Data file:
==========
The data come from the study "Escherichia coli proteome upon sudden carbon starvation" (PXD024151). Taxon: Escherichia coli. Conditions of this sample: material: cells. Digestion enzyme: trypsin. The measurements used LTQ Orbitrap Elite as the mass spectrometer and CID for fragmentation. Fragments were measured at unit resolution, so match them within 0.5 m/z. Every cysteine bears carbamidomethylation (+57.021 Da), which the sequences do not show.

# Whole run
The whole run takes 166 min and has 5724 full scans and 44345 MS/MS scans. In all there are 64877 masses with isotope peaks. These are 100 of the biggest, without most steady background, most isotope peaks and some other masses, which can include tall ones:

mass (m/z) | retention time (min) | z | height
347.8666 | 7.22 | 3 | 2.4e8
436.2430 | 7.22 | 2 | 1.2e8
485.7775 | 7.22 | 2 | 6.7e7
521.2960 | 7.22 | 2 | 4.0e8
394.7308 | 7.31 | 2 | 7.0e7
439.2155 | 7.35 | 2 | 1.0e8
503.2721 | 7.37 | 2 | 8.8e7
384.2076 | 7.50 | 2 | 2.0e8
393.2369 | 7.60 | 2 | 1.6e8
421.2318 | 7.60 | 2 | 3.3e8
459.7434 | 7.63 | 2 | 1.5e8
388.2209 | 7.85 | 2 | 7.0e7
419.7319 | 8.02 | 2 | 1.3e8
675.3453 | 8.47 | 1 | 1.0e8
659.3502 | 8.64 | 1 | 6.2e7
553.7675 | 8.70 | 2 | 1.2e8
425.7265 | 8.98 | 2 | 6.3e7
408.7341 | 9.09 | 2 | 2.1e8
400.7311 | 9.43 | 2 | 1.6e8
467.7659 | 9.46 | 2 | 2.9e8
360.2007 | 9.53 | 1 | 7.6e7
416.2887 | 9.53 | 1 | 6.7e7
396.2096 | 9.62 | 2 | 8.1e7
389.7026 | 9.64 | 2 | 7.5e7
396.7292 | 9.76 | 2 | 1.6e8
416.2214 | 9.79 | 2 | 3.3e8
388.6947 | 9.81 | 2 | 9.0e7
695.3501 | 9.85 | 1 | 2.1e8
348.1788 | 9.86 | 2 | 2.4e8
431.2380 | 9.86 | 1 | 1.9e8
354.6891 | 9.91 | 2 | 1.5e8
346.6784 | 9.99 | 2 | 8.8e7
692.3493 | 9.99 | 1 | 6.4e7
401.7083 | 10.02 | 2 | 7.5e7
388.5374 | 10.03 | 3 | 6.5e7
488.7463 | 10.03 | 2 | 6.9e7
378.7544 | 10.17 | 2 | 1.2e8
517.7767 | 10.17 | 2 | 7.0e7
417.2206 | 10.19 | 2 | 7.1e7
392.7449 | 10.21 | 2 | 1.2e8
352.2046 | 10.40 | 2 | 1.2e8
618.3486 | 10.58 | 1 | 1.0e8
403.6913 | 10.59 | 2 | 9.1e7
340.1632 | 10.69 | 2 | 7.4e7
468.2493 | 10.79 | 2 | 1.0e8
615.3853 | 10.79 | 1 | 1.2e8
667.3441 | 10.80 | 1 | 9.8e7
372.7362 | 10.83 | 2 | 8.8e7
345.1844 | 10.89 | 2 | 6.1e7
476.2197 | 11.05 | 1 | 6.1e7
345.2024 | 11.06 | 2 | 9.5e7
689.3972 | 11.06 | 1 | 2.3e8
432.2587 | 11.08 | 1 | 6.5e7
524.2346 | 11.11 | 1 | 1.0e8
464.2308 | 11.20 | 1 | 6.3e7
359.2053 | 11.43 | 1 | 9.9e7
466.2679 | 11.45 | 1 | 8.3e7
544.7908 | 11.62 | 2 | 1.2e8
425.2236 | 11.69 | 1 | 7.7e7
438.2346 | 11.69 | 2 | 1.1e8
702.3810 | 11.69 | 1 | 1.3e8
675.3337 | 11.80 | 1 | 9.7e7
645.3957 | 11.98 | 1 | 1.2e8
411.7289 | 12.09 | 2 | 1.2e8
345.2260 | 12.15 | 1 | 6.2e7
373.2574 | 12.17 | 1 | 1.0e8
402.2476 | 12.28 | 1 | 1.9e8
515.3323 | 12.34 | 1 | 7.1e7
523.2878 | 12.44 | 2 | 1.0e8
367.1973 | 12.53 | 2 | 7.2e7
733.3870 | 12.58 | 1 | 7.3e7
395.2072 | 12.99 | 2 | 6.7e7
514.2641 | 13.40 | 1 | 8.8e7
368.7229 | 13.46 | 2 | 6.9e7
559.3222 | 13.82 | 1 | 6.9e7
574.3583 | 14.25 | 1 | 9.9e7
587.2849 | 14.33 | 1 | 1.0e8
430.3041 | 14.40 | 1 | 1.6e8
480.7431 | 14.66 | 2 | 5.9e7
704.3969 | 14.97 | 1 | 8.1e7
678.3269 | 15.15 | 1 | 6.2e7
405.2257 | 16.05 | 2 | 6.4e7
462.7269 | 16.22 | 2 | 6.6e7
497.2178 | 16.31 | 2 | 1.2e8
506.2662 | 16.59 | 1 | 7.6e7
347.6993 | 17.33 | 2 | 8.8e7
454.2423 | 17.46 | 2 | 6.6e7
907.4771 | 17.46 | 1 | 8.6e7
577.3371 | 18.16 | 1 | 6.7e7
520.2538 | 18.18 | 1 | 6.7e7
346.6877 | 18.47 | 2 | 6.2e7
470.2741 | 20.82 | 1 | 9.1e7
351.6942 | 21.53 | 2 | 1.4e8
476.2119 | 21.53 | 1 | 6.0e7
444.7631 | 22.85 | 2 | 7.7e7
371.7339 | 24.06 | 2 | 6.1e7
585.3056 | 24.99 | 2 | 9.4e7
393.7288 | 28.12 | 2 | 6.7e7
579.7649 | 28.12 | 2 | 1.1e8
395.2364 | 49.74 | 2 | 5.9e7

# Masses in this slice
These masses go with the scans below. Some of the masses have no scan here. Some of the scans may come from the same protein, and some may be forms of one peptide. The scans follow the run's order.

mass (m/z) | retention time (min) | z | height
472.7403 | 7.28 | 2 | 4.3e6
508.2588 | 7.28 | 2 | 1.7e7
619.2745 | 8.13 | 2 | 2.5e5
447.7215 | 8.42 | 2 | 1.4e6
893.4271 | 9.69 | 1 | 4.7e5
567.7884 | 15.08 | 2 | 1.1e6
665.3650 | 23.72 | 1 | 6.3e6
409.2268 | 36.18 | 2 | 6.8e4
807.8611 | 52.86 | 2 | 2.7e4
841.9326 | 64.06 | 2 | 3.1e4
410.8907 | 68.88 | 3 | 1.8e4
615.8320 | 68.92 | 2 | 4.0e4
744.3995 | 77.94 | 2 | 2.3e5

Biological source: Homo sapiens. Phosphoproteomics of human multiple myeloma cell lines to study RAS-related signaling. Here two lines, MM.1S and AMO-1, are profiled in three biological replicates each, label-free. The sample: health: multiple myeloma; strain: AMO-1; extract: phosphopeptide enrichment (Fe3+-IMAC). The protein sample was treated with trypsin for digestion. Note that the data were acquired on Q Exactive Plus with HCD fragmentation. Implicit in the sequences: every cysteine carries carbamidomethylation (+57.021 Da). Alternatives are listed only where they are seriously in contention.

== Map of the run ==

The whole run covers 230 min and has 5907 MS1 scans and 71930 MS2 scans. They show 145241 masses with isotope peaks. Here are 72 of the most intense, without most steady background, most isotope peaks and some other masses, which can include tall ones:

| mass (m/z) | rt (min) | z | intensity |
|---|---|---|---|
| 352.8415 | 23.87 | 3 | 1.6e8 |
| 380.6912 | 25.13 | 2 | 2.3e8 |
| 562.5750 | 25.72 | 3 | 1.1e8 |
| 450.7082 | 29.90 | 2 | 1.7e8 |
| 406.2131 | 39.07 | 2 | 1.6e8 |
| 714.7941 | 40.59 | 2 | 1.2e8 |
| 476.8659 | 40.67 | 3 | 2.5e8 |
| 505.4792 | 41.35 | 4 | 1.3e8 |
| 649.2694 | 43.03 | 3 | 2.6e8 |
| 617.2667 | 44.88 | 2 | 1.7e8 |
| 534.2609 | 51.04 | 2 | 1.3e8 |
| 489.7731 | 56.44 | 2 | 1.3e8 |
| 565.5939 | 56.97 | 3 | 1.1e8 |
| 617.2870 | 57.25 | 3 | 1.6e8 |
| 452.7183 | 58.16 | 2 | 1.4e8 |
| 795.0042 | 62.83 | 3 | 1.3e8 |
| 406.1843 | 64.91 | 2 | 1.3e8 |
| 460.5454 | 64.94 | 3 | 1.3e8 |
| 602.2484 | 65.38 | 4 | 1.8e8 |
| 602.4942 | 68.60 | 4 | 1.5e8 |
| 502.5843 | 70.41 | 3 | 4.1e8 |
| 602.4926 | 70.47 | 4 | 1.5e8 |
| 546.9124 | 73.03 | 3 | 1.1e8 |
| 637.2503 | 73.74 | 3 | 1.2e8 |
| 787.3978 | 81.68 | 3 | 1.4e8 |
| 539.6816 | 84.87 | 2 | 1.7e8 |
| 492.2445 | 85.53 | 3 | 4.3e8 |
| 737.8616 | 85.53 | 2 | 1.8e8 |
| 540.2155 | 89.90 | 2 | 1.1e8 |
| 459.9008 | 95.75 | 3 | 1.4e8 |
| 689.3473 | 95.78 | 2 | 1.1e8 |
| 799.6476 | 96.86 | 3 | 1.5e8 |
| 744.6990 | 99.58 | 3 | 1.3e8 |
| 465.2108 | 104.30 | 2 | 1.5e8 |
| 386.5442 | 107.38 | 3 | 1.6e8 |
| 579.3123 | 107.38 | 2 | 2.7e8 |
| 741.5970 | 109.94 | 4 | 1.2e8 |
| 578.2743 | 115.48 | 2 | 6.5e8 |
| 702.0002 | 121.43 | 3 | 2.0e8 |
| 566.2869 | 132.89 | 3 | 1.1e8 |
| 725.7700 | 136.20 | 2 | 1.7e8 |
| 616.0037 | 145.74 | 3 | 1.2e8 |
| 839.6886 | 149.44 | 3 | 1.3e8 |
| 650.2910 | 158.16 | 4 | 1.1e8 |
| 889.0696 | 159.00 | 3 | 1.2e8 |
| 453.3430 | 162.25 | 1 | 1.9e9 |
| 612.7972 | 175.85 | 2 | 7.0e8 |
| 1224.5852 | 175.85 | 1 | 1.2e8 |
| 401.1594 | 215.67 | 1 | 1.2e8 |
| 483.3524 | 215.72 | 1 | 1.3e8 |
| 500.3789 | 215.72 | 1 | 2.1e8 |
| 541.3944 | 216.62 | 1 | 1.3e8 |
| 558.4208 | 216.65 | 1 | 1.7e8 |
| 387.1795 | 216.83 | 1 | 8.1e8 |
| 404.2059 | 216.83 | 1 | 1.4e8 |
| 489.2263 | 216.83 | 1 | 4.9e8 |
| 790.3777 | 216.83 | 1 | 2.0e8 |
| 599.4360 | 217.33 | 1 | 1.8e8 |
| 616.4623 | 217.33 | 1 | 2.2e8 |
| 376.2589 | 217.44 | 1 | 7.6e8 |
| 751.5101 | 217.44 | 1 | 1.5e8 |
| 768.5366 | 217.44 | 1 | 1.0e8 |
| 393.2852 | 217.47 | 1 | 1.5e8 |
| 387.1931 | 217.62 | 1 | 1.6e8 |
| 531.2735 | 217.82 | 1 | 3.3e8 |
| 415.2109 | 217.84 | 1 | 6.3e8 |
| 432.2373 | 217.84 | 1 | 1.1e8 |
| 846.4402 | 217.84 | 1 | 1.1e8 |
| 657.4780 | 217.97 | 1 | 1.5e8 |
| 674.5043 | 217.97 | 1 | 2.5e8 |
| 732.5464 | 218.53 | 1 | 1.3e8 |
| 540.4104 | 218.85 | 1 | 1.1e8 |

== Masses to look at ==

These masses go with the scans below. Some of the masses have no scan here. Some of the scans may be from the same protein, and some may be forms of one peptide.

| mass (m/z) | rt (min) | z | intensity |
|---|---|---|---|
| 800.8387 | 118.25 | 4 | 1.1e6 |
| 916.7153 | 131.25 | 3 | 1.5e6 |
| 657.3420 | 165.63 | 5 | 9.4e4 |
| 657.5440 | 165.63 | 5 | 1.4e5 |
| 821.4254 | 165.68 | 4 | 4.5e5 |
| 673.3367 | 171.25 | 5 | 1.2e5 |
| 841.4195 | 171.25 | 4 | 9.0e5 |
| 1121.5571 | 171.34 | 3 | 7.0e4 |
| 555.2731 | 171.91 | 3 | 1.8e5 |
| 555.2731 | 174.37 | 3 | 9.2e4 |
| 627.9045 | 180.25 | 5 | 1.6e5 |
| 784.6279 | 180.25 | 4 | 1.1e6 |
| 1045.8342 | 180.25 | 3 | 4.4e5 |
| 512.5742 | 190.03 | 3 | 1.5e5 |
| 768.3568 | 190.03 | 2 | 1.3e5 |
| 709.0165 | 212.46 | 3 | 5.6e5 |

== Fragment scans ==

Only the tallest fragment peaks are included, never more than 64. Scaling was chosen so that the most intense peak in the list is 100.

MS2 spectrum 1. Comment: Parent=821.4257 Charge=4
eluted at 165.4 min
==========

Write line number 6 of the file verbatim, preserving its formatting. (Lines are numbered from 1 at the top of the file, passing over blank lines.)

436.2430 | 7.22 | 2 | 1.2e8